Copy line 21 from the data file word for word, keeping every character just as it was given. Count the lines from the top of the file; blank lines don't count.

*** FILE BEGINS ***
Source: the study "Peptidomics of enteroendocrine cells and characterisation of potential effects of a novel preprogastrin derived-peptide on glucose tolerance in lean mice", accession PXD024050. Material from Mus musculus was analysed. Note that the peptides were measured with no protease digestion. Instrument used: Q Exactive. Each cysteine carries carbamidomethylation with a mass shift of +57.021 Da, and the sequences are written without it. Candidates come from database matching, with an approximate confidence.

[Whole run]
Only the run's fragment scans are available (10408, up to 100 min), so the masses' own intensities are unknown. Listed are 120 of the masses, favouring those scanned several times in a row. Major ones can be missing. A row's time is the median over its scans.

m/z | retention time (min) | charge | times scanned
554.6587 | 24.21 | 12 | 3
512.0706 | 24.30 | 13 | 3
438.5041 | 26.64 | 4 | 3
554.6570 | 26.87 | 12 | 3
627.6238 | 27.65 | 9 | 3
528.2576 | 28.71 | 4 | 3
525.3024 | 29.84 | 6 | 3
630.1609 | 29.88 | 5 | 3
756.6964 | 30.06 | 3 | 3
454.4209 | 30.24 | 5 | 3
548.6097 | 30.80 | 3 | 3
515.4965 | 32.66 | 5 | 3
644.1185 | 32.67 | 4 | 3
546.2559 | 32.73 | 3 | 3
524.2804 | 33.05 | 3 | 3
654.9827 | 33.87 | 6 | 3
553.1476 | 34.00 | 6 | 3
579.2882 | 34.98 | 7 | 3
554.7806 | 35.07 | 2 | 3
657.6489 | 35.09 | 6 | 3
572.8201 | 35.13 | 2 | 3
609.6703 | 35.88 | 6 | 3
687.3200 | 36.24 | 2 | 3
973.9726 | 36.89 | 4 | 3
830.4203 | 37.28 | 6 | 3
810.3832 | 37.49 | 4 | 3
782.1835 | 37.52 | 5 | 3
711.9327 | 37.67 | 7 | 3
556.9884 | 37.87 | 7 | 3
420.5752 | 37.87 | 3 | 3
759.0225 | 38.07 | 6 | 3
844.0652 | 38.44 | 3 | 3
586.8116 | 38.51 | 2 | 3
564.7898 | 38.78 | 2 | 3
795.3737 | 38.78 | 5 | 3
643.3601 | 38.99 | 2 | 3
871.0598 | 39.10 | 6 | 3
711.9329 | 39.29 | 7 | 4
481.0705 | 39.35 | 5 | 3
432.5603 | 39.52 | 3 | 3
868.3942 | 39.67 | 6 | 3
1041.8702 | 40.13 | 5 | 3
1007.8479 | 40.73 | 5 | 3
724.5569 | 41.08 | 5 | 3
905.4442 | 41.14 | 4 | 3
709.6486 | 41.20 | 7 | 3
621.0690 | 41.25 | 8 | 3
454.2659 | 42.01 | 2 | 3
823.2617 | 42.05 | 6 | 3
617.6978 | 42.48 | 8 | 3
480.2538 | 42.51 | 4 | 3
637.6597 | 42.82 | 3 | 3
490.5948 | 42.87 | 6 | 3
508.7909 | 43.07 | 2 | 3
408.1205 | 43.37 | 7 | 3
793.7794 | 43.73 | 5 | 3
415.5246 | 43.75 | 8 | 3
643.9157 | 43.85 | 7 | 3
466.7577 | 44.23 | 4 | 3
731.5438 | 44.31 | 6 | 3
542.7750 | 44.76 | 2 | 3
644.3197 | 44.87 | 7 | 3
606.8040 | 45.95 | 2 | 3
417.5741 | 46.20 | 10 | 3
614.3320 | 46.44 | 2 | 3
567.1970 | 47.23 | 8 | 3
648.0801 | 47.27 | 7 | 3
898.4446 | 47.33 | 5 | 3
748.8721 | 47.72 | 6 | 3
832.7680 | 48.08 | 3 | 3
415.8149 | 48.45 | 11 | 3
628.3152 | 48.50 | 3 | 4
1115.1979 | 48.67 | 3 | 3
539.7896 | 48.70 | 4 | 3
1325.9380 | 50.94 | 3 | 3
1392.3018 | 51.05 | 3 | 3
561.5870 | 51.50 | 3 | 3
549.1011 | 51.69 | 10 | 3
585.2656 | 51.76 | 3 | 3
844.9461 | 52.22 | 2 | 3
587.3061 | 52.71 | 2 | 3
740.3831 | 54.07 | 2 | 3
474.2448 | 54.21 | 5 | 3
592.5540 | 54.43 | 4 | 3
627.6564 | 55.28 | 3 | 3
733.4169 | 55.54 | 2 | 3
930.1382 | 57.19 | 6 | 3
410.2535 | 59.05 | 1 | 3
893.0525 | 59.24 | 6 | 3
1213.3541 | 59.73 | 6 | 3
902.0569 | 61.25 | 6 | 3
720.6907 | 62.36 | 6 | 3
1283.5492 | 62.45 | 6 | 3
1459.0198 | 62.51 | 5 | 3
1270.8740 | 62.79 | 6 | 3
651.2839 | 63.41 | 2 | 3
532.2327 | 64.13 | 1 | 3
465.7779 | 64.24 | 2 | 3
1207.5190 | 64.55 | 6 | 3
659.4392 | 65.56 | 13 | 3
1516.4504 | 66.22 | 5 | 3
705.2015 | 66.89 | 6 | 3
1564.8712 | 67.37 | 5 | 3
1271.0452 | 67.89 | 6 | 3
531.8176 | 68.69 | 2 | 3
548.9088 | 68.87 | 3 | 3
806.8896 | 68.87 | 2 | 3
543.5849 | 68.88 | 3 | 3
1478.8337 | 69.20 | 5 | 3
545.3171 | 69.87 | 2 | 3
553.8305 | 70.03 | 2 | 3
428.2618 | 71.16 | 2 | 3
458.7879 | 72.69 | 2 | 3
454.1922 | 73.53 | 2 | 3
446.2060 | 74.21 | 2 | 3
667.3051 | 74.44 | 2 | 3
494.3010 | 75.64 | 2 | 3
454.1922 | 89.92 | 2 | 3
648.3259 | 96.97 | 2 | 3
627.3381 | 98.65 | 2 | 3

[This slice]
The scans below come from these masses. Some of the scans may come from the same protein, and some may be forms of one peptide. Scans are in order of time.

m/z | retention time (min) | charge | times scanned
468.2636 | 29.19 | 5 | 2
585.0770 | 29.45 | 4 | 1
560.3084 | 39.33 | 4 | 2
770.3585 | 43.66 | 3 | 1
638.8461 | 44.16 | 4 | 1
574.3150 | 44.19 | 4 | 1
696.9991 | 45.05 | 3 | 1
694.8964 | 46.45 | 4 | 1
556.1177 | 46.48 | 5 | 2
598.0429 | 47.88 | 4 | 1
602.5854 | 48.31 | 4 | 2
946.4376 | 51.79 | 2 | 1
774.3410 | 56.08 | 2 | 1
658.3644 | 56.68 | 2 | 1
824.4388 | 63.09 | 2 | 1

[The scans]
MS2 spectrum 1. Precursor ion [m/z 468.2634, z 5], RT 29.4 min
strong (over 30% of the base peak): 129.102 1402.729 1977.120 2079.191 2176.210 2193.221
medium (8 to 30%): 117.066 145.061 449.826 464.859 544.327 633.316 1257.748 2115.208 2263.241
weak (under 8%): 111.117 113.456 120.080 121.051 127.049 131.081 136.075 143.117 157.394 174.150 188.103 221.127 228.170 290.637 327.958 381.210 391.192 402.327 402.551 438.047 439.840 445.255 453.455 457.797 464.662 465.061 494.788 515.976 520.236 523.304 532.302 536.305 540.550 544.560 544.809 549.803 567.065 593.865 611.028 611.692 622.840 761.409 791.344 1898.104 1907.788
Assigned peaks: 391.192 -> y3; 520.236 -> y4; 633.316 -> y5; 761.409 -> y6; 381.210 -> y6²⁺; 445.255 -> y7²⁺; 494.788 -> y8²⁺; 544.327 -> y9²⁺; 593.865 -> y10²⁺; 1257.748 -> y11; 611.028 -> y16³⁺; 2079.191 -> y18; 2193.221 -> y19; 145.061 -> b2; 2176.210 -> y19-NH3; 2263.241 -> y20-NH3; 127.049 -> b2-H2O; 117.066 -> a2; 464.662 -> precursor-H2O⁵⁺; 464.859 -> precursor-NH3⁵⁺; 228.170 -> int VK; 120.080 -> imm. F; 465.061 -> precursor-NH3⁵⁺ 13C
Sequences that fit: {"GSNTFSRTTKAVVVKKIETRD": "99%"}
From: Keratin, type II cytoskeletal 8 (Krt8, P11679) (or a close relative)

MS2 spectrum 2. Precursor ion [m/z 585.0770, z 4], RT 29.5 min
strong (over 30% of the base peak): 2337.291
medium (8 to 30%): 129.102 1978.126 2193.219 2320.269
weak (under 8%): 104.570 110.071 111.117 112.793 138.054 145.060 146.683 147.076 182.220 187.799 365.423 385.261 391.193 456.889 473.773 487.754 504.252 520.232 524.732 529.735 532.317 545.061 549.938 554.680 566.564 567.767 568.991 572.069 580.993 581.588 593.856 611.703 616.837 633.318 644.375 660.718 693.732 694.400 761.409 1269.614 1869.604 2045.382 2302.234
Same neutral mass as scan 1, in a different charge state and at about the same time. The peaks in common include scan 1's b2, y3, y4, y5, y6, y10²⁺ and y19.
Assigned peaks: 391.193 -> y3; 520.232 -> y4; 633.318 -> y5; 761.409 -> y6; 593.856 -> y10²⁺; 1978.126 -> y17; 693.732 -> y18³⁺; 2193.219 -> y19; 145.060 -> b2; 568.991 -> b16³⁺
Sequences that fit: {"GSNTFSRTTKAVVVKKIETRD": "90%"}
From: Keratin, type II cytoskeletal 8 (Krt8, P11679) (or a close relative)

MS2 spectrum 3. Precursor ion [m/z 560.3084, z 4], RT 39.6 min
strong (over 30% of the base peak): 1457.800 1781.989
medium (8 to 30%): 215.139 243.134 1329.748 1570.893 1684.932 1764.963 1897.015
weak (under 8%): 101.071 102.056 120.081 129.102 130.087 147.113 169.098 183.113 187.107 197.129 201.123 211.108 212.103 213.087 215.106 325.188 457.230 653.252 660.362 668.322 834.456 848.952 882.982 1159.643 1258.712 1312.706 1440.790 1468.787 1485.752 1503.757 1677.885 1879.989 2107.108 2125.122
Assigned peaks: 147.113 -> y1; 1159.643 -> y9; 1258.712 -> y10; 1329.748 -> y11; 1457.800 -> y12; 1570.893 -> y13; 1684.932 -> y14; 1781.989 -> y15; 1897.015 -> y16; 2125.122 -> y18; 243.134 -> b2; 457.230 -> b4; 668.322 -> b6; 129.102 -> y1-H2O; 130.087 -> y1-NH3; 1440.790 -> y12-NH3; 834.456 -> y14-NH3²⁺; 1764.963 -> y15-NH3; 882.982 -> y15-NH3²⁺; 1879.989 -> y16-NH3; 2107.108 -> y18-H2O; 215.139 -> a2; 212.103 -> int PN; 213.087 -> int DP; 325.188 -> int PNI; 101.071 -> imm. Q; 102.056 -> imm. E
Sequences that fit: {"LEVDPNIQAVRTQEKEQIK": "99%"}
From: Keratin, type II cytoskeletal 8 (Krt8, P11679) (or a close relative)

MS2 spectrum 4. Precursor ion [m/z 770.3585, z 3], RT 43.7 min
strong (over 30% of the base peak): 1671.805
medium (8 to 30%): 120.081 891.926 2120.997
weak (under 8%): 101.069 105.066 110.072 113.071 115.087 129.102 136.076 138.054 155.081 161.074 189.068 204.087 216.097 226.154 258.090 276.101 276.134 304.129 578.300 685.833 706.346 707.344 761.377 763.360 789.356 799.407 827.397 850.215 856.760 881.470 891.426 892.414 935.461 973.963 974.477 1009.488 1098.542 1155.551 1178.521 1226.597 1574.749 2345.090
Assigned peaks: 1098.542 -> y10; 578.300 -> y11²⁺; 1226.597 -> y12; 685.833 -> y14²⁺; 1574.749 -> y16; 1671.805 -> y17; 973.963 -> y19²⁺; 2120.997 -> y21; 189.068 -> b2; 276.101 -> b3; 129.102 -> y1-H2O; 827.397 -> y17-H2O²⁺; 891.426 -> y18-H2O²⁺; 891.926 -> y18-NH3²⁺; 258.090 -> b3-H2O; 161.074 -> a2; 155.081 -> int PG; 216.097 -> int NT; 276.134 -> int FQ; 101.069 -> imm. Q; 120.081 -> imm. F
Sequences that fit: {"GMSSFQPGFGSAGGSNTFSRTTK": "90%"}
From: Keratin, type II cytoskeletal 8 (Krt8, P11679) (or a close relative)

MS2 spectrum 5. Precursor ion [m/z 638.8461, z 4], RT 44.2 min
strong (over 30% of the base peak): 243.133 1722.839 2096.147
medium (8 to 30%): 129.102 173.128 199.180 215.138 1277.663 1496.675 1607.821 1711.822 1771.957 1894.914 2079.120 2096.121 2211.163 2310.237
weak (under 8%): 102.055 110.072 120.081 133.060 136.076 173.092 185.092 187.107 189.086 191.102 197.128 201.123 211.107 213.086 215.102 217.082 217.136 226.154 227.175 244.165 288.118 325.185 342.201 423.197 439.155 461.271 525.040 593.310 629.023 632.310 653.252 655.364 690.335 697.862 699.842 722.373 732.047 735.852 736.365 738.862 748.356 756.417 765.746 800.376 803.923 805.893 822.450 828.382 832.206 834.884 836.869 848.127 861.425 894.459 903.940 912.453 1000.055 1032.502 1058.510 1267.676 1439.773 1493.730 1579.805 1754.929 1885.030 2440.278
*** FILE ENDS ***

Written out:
553.1476 | 34.00 | 6 | 3